I began the process of refurbishing this pipe with cleaning the internals of the stem using pipe cleaners with isopropyl alcohol (99.9% pure) and dunking the stem in to “Before and After Deoxidizer” solution developed by my friend Mark Hoover. The solution helps to draw out heavy oxidation to the surface making its further removal a breeze, while the minor oxidation is eliminated to a very great extent. I usually dunk stems of 5-7 pipes that are in-line for restoration and this pipe is marked in green arrow. I generally allow the stems to soak in this solution overnight for the solution to do its work.With the stem soaking in the deoxidizer solution, I worked the stummel starting with reaming the chamber with my fabricated knife as the layer of cake was too thin and did not warrant the use of a reamer. It was at this stage that I realized that the pipe has been so sparingly smoked that what I was assuming to be a layer of cake, is in fact a layer of bowl coating!! The walls of the chamber are smooth and solid. I tried to wriggle out the broken tenon that was stuck in to the mortise. Lucky me, it came out without any resistance!! That’s a big relief. Next, I cleaned the mortise with hard bristled and regular pipe cleaners dipped in isopropyl alcohol. I scrubbed the external surface of the bowl with undiluted Murphy’s oil soap and hard bristled tooth brush and dried it using paper towels and soft cotton cloth. I carefully cleaned the plateau rim top with a soft brass wire brush to remove the accumulated dirt and debris from the surface. Thereafter, I cleaned the mortise, plateau rim top and stummel surface with anti-oil dish washing soap on shank brush and tooth brush. The entire stummel, including the platue rim top, cleaned up nicely. I set the stummel aside to dry out naturally. Staying with the stummel restoration, I polished the stummel with micromesh pads, wet sanding with 1500 to 12000 pads. This time around, I did not repeat the mistake of polishing the plateau rim top as I had done with the PH # 3 earlier! I wiped the surface with a soft cloth at the end of the micromesh cycle. The stummel looks amazing with a deep shine and beautiful straight grains popping over the stummel surface. I rubbed a small quantity of “Before and After Restoration Balm” in to briar. I rubbed this balm deep in to the nooks and crannies of the plateau rim top surface with my fingers and let it rest for a few minutes. The balm almost immediately works its magic and the briar now has a nice vibrant appearance with the dark brown hues of the grain contrasting with the rest of the stummel surface. I further buff it with a horse hair shoe brush. As mentioned in the previous write up on refurbishing of pipe PH # 3, I had worked on all the stems that had been soaking in the deoxidizer solution overnight. I fished out all the stems and cleaned them under running warm water and scrubbed the raised oxidation from the stem surface using Scotch Brite pad. I further removed the oxidation by scrubbing the stems with 0000 grade steel wool and applied a little olive oil to rehydrate the stems and set them aside for the oil to be absorbed. Complete oxidation was removed on this stem by the process described above. Unfortunately, I did not click any pictures of these stems at this stage.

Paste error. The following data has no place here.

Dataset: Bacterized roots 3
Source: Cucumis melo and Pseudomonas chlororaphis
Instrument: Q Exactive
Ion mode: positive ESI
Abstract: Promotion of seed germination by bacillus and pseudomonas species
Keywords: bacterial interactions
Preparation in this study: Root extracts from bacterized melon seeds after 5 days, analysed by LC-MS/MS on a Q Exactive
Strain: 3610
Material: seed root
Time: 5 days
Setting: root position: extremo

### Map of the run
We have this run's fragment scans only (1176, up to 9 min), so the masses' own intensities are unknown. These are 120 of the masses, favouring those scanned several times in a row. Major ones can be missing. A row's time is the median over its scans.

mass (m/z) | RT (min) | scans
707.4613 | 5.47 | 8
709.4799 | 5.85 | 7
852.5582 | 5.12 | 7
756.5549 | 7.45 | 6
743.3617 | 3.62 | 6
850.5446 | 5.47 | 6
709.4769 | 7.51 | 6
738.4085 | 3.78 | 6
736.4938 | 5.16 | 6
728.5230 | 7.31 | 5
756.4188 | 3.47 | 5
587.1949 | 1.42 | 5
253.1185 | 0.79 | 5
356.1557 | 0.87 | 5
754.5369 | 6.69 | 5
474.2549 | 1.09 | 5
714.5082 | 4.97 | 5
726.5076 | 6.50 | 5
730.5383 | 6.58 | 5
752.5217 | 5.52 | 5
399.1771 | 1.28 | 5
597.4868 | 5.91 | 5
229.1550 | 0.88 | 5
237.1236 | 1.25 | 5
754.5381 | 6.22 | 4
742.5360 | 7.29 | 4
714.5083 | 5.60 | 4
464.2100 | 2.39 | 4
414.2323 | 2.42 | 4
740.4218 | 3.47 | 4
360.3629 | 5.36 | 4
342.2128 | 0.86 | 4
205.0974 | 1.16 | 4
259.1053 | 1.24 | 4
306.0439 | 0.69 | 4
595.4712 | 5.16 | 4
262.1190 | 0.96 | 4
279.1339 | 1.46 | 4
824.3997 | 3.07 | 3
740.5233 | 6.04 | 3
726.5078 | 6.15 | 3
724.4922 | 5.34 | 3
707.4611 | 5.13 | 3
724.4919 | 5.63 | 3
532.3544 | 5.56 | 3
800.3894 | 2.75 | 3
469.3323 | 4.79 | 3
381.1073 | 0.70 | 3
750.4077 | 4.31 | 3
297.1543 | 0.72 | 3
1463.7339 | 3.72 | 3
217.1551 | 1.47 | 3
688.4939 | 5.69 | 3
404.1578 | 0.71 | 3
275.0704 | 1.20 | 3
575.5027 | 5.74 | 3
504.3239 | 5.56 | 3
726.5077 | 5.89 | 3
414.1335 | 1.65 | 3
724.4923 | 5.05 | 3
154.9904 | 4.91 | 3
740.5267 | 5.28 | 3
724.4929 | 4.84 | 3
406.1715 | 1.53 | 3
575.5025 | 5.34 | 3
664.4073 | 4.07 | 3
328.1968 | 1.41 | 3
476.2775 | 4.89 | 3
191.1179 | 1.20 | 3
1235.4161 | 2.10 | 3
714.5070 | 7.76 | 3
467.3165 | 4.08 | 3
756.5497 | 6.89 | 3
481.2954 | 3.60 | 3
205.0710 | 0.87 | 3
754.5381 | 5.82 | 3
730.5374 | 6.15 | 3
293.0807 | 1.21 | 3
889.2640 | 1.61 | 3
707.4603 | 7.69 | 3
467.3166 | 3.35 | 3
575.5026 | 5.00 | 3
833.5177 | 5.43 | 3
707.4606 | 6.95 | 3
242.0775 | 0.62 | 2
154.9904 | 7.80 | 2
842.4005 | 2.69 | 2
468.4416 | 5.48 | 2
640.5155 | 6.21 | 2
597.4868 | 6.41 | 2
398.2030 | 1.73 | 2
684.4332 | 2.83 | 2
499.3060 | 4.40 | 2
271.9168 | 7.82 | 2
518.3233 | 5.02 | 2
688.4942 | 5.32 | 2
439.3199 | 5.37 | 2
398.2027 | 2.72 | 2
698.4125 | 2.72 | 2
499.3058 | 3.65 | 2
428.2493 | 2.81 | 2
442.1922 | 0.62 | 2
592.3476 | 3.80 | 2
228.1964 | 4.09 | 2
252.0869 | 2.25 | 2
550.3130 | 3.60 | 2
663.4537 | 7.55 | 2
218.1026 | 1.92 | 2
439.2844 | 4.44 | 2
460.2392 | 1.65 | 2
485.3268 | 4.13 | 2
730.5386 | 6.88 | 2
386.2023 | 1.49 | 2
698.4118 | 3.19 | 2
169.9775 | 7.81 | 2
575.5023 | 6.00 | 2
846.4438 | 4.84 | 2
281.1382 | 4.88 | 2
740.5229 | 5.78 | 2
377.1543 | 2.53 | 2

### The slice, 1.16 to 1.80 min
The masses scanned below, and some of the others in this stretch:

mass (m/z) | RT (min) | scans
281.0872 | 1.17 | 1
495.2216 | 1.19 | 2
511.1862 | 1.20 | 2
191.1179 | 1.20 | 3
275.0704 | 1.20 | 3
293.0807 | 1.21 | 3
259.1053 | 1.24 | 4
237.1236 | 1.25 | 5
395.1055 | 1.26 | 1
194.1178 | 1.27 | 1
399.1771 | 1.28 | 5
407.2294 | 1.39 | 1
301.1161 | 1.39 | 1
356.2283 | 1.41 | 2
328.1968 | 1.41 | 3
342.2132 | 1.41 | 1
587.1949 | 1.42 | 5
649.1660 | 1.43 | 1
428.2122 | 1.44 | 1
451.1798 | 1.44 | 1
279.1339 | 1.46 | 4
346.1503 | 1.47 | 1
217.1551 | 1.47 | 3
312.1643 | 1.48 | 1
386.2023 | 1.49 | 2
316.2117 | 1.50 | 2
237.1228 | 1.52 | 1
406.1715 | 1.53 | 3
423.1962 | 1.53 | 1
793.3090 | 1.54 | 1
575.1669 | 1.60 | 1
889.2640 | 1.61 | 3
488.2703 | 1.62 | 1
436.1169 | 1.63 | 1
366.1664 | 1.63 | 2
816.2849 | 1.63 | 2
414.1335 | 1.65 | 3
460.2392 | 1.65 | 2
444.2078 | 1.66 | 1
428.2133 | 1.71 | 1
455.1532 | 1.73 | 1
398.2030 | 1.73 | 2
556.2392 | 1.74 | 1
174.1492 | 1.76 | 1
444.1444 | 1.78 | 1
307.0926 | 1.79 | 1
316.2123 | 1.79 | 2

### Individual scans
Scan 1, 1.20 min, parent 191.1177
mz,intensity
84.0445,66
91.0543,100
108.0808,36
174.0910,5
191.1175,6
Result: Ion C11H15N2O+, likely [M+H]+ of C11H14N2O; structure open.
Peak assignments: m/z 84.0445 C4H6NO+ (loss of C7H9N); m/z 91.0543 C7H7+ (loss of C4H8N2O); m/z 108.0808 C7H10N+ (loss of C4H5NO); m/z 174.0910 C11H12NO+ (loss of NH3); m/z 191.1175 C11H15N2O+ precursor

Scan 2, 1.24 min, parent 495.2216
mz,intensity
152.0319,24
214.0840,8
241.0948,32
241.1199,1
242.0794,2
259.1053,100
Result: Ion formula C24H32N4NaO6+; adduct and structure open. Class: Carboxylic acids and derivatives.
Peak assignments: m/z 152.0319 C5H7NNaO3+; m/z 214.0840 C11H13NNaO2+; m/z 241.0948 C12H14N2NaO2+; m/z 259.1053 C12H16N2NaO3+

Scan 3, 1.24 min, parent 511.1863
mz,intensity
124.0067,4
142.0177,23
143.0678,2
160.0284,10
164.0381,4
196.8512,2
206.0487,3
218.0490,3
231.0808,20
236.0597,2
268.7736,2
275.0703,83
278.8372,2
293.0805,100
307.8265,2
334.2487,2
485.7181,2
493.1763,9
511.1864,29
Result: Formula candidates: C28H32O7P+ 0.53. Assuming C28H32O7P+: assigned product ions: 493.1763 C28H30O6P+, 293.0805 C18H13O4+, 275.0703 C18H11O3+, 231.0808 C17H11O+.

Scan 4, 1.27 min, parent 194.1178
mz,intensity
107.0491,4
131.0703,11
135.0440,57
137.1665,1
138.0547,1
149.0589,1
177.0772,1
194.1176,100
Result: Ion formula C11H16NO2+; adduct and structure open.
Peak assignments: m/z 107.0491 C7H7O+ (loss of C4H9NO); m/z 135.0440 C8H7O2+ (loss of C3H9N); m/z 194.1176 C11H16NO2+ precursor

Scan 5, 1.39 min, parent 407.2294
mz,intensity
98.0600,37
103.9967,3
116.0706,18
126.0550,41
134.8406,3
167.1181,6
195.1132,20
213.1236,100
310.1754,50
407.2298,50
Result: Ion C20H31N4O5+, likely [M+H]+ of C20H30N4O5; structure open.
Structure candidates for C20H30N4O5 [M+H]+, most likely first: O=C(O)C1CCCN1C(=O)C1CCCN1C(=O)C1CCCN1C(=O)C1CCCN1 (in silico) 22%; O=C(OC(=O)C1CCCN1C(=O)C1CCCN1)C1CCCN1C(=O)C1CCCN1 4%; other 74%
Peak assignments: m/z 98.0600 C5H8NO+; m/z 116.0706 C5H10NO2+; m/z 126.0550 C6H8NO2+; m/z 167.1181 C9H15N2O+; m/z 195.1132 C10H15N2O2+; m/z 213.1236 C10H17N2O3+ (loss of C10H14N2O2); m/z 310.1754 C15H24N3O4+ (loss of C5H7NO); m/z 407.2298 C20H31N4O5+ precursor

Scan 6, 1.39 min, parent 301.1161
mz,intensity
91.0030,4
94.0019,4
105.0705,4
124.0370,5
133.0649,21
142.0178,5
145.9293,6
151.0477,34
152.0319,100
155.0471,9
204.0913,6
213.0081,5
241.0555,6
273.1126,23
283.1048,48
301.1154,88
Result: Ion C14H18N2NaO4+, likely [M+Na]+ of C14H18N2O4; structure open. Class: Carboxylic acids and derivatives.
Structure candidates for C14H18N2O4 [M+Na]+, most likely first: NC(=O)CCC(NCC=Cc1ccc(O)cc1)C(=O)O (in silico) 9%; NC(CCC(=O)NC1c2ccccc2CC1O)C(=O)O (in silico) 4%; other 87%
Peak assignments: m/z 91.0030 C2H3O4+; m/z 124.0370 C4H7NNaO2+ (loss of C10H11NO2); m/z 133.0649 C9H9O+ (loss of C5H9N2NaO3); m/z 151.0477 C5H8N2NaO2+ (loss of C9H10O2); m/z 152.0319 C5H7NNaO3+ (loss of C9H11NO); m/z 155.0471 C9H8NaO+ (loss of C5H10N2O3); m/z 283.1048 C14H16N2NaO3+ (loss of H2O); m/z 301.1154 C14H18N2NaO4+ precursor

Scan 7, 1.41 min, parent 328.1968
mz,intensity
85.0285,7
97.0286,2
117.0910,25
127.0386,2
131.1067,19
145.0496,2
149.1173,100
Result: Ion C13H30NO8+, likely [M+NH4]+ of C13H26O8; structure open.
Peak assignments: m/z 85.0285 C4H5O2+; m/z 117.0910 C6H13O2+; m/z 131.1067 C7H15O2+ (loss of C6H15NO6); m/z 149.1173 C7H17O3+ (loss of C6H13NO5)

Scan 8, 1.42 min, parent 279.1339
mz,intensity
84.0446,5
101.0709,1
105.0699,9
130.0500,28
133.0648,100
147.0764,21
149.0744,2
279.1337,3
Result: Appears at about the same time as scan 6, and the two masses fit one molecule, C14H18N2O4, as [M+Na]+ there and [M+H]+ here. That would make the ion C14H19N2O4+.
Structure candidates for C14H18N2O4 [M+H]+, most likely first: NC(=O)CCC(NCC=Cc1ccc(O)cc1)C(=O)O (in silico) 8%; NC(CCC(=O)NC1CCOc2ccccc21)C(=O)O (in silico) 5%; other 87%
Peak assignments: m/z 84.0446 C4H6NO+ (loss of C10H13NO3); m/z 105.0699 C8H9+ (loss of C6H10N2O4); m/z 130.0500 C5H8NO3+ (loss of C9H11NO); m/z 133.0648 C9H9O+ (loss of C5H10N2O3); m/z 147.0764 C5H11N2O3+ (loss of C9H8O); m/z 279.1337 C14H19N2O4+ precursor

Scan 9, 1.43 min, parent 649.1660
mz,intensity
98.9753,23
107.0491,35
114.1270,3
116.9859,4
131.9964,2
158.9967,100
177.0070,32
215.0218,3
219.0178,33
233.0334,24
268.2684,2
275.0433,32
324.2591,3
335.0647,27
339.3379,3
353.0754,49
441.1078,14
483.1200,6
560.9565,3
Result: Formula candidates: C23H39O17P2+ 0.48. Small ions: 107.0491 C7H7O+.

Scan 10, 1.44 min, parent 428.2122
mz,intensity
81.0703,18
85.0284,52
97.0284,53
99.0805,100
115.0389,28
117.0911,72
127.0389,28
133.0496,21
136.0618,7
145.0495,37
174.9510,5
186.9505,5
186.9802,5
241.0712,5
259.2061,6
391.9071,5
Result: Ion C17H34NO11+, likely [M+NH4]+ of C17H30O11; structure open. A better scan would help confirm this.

With this, I have now reached the most critical and challenging part of this restoration; replacing the broken tenon. While Steve, Dal and Jeff were here in India, Steve had replaced a tenon on a Preben Holm which had come to me with a broken tenon. I had minutely observed the procedure, made detailed notes and read the relevant blogs that Steve has written on rebornpipes.com.